The suspension of Kappa Delta Rho (KDR) fraternity comes as State College Police as well as university officials investigate the fraternity's alleged use of the online page with up to 144 active members, including current and former students.
"No arrests are being made at this time," State College Police Lt. Keith Robb said. "Unfortunately, we aren't able to identify any suspects right now because the accounts on Facebook were sanitized, wiped clean."
Robb said it has not yet been determined if any crime occurred.
In a statement, college administrators said the fraternity's local chapter had been suspended
for one year by the Penn State Interfraternity Council and that police and university officials were investigating.
The statement said the fraternity used the private Facebook page to post "highly inappropriate photographs ... of activities and events that are in direct violation of the standards and values of a recognized student organization at Penn State." The images allegedly included nude and partially nude women -- some seemed to pose, others appeared incapacitated.
"The evidence offered by the Facebook postings is appalling, offensive and inconsistent with the University community's values and expectations," the statement said.
Penn State University President Eric Barron said in a separate statement Wednesday that the university will work with Kappa Delta Rho's national headquarters to determine whether the fraternity should be reinstated.
The university is also considering whether fraternities will continue at Penn State, Barron said.
"It ... brings us to a point where we must ask if a re-evaluation of the fraternity system is required," he said. "Some members of the University senior leadership believe it is, and we are considering our options."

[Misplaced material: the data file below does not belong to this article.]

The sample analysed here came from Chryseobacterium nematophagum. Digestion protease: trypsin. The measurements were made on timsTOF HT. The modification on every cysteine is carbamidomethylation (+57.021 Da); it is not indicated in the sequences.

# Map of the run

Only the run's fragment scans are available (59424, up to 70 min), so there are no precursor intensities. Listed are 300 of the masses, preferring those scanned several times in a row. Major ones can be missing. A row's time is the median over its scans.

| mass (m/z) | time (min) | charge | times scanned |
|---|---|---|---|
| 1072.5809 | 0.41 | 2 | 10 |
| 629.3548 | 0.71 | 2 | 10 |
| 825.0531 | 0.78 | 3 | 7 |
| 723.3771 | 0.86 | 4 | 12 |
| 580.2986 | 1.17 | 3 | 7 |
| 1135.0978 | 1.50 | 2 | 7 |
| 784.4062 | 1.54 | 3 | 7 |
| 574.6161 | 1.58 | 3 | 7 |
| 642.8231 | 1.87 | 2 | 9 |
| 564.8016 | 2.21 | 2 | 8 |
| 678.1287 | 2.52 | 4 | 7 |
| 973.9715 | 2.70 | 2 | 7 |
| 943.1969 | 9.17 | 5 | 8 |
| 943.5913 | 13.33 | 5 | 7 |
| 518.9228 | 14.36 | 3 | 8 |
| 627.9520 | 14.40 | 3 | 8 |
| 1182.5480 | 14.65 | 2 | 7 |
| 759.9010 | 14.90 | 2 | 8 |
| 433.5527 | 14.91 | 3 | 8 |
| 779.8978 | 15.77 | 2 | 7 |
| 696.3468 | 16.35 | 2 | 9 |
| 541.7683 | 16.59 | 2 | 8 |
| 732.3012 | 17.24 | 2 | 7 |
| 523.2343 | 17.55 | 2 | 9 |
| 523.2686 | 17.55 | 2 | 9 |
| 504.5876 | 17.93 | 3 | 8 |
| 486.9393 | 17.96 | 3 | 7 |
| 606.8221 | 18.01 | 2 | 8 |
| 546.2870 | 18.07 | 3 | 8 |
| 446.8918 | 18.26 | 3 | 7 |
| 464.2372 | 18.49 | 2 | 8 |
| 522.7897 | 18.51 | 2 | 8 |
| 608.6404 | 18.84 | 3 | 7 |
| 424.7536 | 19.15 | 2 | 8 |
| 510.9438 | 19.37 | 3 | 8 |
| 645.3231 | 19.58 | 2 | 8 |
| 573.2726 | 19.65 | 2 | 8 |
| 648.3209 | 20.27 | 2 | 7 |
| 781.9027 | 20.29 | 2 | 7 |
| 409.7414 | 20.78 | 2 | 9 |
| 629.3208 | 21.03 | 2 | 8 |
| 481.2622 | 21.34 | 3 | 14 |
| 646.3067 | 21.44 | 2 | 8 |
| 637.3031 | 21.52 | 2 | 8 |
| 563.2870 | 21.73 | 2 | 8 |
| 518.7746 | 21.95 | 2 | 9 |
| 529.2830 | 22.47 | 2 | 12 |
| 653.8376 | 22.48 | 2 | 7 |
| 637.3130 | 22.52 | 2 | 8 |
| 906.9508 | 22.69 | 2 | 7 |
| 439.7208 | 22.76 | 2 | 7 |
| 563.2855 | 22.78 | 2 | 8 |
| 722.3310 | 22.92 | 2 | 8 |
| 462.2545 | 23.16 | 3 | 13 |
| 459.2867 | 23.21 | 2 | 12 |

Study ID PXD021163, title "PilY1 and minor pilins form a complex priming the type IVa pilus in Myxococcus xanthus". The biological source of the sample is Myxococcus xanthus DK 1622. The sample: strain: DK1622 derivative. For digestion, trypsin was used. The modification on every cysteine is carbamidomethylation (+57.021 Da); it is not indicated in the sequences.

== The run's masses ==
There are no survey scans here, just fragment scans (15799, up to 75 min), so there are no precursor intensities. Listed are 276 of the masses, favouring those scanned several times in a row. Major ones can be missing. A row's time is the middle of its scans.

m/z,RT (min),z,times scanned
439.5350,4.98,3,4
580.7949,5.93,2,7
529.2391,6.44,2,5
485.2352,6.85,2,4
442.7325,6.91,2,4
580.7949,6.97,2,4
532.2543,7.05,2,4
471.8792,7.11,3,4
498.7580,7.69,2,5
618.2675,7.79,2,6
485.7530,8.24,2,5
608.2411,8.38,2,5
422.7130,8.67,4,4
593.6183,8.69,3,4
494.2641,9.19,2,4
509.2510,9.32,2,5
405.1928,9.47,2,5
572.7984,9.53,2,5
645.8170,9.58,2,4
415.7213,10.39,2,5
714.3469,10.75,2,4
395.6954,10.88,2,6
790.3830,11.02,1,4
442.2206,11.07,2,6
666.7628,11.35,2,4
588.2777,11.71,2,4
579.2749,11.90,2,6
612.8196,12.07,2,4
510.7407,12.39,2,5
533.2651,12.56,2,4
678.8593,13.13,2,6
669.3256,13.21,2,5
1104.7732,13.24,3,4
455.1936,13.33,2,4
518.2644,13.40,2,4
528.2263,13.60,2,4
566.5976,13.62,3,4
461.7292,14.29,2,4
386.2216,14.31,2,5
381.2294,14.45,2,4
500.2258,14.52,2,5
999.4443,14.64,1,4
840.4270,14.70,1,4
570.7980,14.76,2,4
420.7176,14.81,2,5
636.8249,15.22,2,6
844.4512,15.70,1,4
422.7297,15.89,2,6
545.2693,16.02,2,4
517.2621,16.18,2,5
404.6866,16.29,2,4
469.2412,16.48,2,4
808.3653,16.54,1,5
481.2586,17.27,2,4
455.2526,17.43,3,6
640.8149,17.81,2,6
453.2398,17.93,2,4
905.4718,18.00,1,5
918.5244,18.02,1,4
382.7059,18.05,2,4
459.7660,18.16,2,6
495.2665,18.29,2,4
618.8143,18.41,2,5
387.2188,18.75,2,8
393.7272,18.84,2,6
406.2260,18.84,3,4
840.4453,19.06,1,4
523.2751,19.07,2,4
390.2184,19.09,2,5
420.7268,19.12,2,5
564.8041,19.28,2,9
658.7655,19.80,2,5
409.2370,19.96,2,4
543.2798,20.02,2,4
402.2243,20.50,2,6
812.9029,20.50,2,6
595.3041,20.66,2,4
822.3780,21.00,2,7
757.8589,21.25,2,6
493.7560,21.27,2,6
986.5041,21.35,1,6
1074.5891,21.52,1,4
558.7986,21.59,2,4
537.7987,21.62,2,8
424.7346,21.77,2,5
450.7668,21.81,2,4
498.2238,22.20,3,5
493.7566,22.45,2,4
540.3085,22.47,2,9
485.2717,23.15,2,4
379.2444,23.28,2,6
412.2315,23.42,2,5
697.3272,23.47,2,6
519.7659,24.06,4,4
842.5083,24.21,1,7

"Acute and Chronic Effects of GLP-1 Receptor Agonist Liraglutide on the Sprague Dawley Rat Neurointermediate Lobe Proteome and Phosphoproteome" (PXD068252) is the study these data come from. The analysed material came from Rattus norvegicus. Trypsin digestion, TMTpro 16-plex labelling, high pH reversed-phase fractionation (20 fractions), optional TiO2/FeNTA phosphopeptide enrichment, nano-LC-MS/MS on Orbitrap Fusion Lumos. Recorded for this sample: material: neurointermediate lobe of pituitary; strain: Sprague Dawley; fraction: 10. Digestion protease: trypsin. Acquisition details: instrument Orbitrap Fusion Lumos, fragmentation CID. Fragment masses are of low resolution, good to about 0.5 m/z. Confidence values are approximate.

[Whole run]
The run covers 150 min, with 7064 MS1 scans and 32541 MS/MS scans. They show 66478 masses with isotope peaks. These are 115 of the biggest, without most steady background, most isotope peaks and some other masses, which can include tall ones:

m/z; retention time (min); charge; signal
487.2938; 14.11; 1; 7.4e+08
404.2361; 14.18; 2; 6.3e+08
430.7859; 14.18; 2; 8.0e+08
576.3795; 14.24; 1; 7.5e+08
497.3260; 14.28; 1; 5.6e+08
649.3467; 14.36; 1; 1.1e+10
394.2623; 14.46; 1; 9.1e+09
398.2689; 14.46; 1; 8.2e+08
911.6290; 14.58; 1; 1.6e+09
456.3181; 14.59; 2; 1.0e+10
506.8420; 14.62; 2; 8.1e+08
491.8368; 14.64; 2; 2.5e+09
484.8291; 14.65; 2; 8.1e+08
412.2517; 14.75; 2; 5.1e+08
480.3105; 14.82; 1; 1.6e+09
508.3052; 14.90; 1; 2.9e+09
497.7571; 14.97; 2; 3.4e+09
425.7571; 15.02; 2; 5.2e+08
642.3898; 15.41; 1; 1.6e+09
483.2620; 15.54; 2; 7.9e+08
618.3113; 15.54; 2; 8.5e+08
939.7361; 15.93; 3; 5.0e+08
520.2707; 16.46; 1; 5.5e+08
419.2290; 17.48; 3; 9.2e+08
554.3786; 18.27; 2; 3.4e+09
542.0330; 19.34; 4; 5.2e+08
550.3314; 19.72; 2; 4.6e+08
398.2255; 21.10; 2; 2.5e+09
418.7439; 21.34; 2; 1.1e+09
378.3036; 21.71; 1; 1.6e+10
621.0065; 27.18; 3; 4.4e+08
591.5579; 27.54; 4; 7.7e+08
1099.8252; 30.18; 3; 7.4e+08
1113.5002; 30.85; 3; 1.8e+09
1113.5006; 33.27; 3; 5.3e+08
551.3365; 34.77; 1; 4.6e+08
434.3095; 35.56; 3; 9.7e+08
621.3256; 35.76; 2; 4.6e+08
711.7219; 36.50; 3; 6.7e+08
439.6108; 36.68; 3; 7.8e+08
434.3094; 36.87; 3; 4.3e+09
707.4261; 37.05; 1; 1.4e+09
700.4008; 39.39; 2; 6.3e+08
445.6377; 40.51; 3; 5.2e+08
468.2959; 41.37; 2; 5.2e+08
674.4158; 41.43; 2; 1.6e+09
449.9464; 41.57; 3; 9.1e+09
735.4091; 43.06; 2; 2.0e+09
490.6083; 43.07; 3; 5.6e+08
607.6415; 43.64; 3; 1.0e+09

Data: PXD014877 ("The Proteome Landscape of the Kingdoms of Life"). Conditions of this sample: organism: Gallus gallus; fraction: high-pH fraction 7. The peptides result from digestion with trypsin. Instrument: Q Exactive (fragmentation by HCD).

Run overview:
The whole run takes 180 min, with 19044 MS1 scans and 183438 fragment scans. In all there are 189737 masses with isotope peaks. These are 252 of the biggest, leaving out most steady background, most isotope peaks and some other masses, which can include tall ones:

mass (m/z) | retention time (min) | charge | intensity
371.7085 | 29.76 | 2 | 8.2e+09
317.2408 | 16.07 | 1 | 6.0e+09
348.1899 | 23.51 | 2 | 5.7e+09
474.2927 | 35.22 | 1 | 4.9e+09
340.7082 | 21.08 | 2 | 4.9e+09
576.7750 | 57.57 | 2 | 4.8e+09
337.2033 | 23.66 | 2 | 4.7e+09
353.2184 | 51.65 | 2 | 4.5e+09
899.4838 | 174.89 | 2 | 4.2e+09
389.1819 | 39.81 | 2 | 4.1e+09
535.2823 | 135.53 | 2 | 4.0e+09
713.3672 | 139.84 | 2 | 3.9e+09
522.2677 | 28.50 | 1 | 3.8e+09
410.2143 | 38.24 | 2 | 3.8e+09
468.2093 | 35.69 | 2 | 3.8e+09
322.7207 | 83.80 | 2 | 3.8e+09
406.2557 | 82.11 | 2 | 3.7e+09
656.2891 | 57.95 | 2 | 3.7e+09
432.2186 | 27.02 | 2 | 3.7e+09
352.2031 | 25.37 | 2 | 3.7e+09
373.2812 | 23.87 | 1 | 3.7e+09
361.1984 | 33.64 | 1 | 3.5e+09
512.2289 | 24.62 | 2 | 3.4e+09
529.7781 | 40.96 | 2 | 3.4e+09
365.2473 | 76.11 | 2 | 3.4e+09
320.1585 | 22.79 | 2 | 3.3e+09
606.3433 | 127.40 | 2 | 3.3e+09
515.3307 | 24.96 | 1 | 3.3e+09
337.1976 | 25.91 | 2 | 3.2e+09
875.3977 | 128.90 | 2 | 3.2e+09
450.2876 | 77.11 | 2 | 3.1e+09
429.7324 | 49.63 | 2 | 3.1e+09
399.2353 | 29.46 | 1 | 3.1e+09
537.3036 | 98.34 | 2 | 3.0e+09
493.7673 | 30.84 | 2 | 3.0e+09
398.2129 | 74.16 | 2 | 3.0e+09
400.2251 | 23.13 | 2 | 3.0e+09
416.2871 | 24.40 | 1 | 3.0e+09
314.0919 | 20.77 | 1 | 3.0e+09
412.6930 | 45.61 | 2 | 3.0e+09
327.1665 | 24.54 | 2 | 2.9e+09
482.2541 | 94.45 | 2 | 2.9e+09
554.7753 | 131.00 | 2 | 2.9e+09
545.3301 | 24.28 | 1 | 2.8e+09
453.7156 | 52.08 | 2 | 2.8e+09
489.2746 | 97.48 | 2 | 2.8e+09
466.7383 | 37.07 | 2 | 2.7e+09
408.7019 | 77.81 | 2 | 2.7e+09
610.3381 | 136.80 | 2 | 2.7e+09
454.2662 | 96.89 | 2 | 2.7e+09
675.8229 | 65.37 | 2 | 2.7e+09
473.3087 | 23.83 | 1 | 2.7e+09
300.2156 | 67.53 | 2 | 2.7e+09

David Clohessy, director of the St. Louis-based Survivors Network of those Abused by Priests, or SNAP, said in a statement that the latest allegations call into question the university's handling of sex crime reports.
"For years now, Penn State enthusiasts have repeatedly reassured everyone who'd listen that the university's problematic culture about sex crimes had been 'reformed," Clohessy said. "The latest allegations -- that fraternity members posted nude pictures of women on Facebook, some of whom appeared to be sleeping or passed out -- raise serious doubts about those claims."
In 2012, former Penn State assistant football coach Jerry Sandusky was convicted on 45 counts of sexually molesting boys and sentenced to a 30- to 60-year prison term. Sandusky, who has maintained his innocence, is appealing.
"The Kappa Delta Rho is a wake-up call," Clohessy said. "But the Sandusky case should have been a wake-up call too."
A former member of Kappa Delta Rho alerted police to the page, telling them in January that it had been used by members to share photos of "unsuspecting victims, drug sales and hazing," according to a copy of a police affidavit.
The drugs allegedly included "marijuana and edibles, concentrates, ADD medication, and some cocaine," the affidavit said.
The former frat member who tipped off police told authorities that a second Facebook page called "2.0" allegedly had been created around April 2014 following complaints from a woman whose photo was posted on it, the affidavit said. The earlier version of the page was titled "Covert Business Transactions."
The ex-frat member told police that the victim was visiting the fraternity when she saw a topless photo of herself after a member accidentally left his Facebook page logged in, the affidavit said.
The affidavit included photos of women and screen shots of cellphone text exchanges, including one from a woman who allegedly had no recollection of a sexual encounter and whether birth control was used.
In the Sandusky case, the sensational trial featured the testimony of eight young men who said they were sexually abused by Sandusky -- either groped in a car, soaped by him in the shower or sexually assaulted on a basement waterbed.
The scandal gripped the nation and ended a torturous chapter for the victims and Penn State's vaunted football program, including the dismissal of the late legendary coach Joe Paterno and one of America's highest-paid university presidents, Graham Spanier. It also tarnished Penn State's celebrated reputation in collegiate athletics.
"We hope that Penn State officials will stop patting themselves on the back and start instituting real reforms to make the campus safer for students," said Clohessy, whose group includes members who were allegedly molested by religious figures of all denominations.
Attempts to reach the university and interfraternity council were unsuccessful.